It is only legal and proper that these funds be returned so that Suffolk County, including Steven Bellone's office, can focus on the enormous task of dealing with Long Island's water quality issues. With 360,000 septic tanks leeching nitrogenous waste into our ground water, billions will need to be spent on sewering and on modernizing a 19th Century infrastructure. As it stands, our drinking water is threatened, and the polluted ground water is systematically killing all our bays, ponds, and rivers by triggering massive algal blooms. The County cannot ask the public for more money -- a lot more money - on one hand while on the other taking that money out to paper over budget shortfalls. It marks a violation of public trust.
We of Save The Great South Bay applaud your leadership in helping to shine a light on the major issue threatening all of Long Island's bays, rivers, ponds, its very drinking water, and with that our way of life. With the release of The Comprehensive Water Resources Management Plan, the public at large, the 1.5 million people who live in Suffolk County and the 1.35 million in Nassau County, can begin to understand the collective threat we face from nitrogenous waste in our groundwater.
The public release of the report was truly a watershed moment. It was also a call to action. The now over 1100 members of Save The Great South Bay are ready to do their part to raise awareness about the threats our waters face, and to seek, in partnership with local officials and other environmental non-profits, solutions that would help preserve Long Island as a desirable place to live for our children and grandchildren.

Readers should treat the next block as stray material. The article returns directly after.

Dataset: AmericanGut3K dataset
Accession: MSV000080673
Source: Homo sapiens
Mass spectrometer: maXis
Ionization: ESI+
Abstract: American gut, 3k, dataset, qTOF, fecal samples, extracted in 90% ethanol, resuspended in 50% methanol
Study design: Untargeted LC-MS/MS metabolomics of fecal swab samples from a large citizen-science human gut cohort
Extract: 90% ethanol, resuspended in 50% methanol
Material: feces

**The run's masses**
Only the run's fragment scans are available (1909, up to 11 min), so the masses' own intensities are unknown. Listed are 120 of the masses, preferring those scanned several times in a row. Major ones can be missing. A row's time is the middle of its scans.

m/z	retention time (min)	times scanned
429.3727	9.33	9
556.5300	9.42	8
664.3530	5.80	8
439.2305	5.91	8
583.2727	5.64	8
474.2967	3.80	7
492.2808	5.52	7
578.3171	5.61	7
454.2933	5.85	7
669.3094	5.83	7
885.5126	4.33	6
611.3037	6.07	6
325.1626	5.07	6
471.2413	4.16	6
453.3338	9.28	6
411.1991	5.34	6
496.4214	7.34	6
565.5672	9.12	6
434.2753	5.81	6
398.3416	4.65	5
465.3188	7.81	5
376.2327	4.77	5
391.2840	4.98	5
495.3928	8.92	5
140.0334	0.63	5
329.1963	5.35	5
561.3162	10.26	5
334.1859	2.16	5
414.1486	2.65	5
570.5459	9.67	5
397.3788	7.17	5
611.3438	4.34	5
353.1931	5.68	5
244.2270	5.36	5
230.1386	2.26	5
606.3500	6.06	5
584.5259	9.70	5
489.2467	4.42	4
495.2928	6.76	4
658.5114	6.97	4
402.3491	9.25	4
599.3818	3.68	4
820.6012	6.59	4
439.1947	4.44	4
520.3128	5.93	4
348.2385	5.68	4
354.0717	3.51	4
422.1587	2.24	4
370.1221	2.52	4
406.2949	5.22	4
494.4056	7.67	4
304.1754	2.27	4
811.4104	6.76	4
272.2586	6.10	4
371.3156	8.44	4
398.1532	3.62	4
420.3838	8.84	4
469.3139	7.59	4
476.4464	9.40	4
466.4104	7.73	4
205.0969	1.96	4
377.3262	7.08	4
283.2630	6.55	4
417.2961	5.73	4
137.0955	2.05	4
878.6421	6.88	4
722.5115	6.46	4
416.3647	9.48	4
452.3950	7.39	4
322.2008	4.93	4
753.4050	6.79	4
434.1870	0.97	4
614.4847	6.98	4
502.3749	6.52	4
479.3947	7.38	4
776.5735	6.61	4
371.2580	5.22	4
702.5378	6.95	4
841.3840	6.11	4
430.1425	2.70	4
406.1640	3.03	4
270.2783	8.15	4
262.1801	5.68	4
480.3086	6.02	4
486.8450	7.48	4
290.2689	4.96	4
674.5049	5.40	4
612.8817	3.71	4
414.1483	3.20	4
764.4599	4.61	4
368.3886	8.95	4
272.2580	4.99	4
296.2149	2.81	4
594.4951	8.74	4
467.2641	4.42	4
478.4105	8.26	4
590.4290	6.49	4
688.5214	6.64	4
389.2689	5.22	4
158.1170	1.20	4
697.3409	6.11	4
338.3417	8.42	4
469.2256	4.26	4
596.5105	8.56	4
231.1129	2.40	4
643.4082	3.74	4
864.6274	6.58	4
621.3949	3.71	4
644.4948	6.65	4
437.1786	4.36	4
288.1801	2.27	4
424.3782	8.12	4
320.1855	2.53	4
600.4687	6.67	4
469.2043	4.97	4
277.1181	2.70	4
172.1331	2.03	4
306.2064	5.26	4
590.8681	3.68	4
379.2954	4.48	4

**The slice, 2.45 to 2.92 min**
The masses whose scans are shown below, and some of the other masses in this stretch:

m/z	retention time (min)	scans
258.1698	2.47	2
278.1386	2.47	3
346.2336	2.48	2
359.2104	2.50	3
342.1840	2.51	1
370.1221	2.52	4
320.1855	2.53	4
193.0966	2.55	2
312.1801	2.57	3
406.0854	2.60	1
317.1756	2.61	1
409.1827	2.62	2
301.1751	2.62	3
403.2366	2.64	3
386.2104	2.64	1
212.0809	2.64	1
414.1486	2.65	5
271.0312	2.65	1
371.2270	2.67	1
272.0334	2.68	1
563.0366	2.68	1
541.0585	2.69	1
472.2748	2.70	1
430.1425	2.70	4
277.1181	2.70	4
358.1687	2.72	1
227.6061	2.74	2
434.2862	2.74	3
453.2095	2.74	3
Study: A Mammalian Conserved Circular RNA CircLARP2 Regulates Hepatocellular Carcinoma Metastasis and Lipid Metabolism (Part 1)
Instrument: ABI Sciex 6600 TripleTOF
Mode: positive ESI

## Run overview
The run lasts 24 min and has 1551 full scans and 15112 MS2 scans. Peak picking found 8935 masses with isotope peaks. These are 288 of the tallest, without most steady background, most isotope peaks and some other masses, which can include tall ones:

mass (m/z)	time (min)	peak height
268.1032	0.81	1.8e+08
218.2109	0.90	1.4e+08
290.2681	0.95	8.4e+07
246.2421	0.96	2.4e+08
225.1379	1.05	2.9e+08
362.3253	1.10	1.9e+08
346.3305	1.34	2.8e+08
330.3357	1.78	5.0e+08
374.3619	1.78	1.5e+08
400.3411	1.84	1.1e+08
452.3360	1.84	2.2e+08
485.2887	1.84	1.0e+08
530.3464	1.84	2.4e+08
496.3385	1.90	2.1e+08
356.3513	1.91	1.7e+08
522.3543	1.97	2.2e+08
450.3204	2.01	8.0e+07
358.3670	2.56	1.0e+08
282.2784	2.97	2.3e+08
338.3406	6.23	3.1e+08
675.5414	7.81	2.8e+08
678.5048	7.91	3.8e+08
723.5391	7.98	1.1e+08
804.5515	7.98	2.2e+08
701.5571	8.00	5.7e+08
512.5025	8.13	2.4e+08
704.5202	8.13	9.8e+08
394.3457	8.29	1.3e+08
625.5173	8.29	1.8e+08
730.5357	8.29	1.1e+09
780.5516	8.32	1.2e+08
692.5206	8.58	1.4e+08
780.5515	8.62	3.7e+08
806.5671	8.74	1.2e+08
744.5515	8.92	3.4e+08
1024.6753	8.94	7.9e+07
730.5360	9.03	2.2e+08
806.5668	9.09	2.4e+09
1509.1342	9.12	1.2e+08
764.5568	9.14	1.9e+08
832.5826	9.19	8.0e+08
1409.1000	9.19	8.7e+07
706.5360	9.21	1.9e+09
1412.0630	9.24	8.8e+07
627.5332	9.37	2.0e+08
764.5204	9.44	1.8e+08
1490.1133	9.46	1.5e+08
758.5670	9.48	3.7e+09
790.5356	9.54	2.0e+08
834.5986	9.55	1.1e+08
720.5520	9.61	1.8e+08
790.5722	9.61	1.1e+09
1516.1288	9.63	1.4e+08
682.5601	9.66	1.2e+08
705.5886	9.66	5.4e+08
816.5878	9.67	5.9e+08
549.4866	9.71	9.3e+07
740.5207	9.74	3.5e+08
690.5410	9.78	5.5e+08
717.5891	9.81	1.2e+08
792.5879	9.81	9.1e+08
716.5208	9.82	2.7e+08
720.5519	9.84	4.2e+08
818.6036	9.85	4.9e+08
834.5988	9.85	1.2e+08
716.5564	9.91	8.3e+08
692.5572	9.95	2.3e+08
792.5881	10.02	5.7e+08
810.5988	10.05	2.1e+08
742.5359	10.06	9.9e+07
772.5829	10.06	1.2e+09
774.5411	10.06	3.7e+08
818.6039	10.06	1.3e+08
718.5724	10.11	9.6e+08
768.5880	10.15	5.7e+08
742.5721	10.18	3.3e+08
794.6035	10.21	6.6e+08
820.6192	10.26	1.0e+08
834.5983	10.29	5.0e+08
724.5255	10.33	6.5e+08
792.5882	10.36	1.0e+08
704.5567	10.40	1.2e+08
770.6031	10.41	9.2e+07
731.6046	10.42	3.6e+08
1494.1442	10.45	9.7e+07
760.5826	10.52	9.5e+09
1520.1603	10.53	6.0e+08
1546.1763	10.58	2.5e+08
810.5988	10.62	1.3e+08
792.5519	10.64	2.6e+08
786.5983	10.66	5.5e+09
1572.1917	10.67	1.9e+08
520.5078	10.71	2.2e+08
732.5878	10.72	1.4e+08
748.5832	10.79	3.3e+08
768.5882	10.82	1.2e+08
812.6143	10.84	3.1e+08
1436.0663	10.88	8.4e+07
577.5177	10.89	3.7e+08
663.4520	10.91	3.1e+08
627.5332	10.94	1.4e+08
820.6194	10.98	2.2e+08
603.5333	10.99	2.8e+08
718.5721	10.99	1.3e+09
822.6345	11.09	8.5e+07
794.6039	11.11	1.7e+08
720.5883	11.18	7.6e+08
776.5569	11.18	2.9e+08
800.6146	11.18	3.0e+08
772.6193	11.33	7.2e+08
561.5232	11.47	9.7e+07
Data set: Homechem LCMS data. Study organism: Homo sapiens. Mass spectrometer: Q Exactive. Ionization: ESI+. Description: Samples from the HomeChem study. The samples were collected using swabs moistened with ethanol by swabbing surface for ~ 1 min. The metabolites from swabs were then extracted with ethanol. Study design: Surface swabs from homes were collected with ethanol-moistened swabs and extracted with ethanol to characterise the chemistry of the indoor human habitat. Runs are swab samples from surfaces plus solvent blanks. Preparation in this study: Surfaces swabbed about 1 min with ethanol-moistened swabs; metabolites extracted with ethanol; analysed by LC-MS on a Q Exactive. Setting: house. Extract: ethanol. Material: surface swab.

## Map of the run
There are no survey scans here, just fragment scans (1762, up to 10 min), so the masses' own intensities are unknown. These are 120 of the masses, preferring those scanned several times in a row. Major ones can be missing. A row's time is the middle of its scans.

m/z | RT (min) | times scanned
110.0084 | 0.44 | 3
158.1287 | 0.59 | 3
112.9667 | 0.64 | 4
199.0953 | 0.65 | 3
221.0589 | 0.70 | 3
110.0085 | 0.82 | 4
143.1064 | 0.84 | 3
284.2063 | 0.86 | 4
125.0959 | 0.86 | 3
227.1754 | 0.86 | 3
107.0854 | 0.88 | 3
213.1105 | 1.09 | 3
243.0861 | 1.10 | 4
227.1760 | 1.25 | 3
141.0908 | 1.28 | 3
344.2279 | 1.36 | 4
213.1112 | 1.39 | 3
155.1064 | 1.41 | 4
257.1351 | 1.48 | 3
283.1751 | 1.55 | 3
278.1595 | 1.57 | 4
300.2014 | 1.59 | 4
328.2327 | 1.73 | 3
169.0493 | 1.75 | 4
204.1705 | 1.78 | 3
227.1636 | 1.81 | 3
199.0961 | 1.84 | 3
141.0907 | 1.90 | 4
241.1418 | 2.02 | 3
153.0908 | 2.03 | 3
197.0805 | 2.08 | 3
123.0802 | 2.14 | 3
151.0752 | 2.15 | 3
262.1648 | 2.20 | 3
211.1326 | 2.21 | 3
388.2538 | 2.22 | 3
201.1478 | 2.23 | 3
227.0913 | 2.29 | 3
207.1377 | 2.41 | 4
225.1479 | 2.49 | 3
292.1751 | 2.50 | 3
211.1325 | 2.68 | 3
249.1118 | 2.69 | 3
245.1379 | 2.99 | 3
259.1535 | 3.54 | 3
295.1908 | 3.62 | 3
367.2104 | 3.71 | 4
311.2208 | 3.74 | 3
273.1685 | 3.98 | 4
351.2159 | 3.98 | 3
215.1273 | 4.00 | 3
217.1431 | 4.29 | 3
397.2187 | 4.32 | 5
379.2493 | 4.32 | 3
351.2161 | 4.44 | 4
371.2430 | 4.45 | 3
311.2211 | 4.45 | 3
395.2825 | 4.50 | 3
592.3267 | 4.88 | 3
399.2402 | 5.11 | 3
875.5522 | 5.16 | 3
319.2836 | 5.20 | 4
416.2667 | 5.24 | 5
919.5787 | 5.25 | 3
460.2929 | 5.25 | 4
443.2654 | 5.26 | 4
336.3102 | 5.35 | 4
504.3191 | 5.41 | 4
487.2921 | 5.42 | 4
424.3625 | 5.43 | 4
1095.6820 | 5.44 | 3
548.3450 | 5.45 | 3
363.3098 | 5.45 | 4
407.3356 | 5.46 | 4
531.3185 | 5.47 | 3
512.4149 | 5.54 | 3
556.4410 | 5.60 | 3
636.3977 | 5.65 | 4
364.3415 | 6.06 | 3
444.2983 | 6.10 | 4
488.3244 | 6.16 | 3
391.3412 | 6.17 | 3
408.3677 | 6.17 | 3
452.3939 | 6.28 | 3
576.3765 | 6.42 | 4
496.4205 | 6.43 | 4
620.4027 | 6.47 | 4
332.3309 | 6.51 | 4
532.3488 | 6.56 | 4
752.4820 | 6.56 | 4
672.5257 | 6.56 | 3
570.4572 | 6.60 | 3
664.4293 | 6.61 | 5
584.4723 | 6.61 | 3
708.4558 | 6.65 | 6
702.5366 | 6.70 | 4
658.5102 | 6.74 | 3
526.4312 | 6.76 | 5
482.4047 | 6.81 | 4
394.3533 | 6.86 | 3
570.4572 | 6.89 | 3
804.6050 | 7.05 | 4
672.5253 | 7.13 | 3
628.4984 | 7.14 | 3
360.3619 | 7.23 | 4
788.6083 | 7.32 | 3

Anything in red, orange or yellow on this map is a dead zone
We frankly have no choice but to address this issue, if not for our waters, for our drinking water. We are living right on top of it. The same thing that is polluting and killing our bays -- the waste water, the pesticides ( 117 of them ), the pharmaceuticals we throw out bu tend up in our ground water, the toxic plumes from Superfund clean up sites, and from household hazardous waste like cleaners, paints, and heavy metals -- is also threatening our drinking water as the polluted water above seeps down into our aquifers and literally poisons our wells.
News12 continues its series "What's in The Water?" with an hour Town Hall discussion -- aired 9/27/13
Long Island environmental groups are banding together to stem the flow of nitrogen into the region’s groundwater and bays.
The initiative announced Tuesday follows what environmentalists are calling the worst year on record for ecological problems related to nitrogen, a nutrient that feeds algal blooms blamed for devastating much of the island’s marine life over the last three decades.
Here's a nice piece on Prof. Christopher Gobler of Stonybrook's School of Marine and Atmospheric Sciences (SoMAS). You want to know about toxic algal blooms, what they are doing to the marine plants and animals in our ponds and bays, and what we can do to combat them, he's the expert. His lectures, which we hope to post here as well soon, are very accessible, yet highly sophisticated.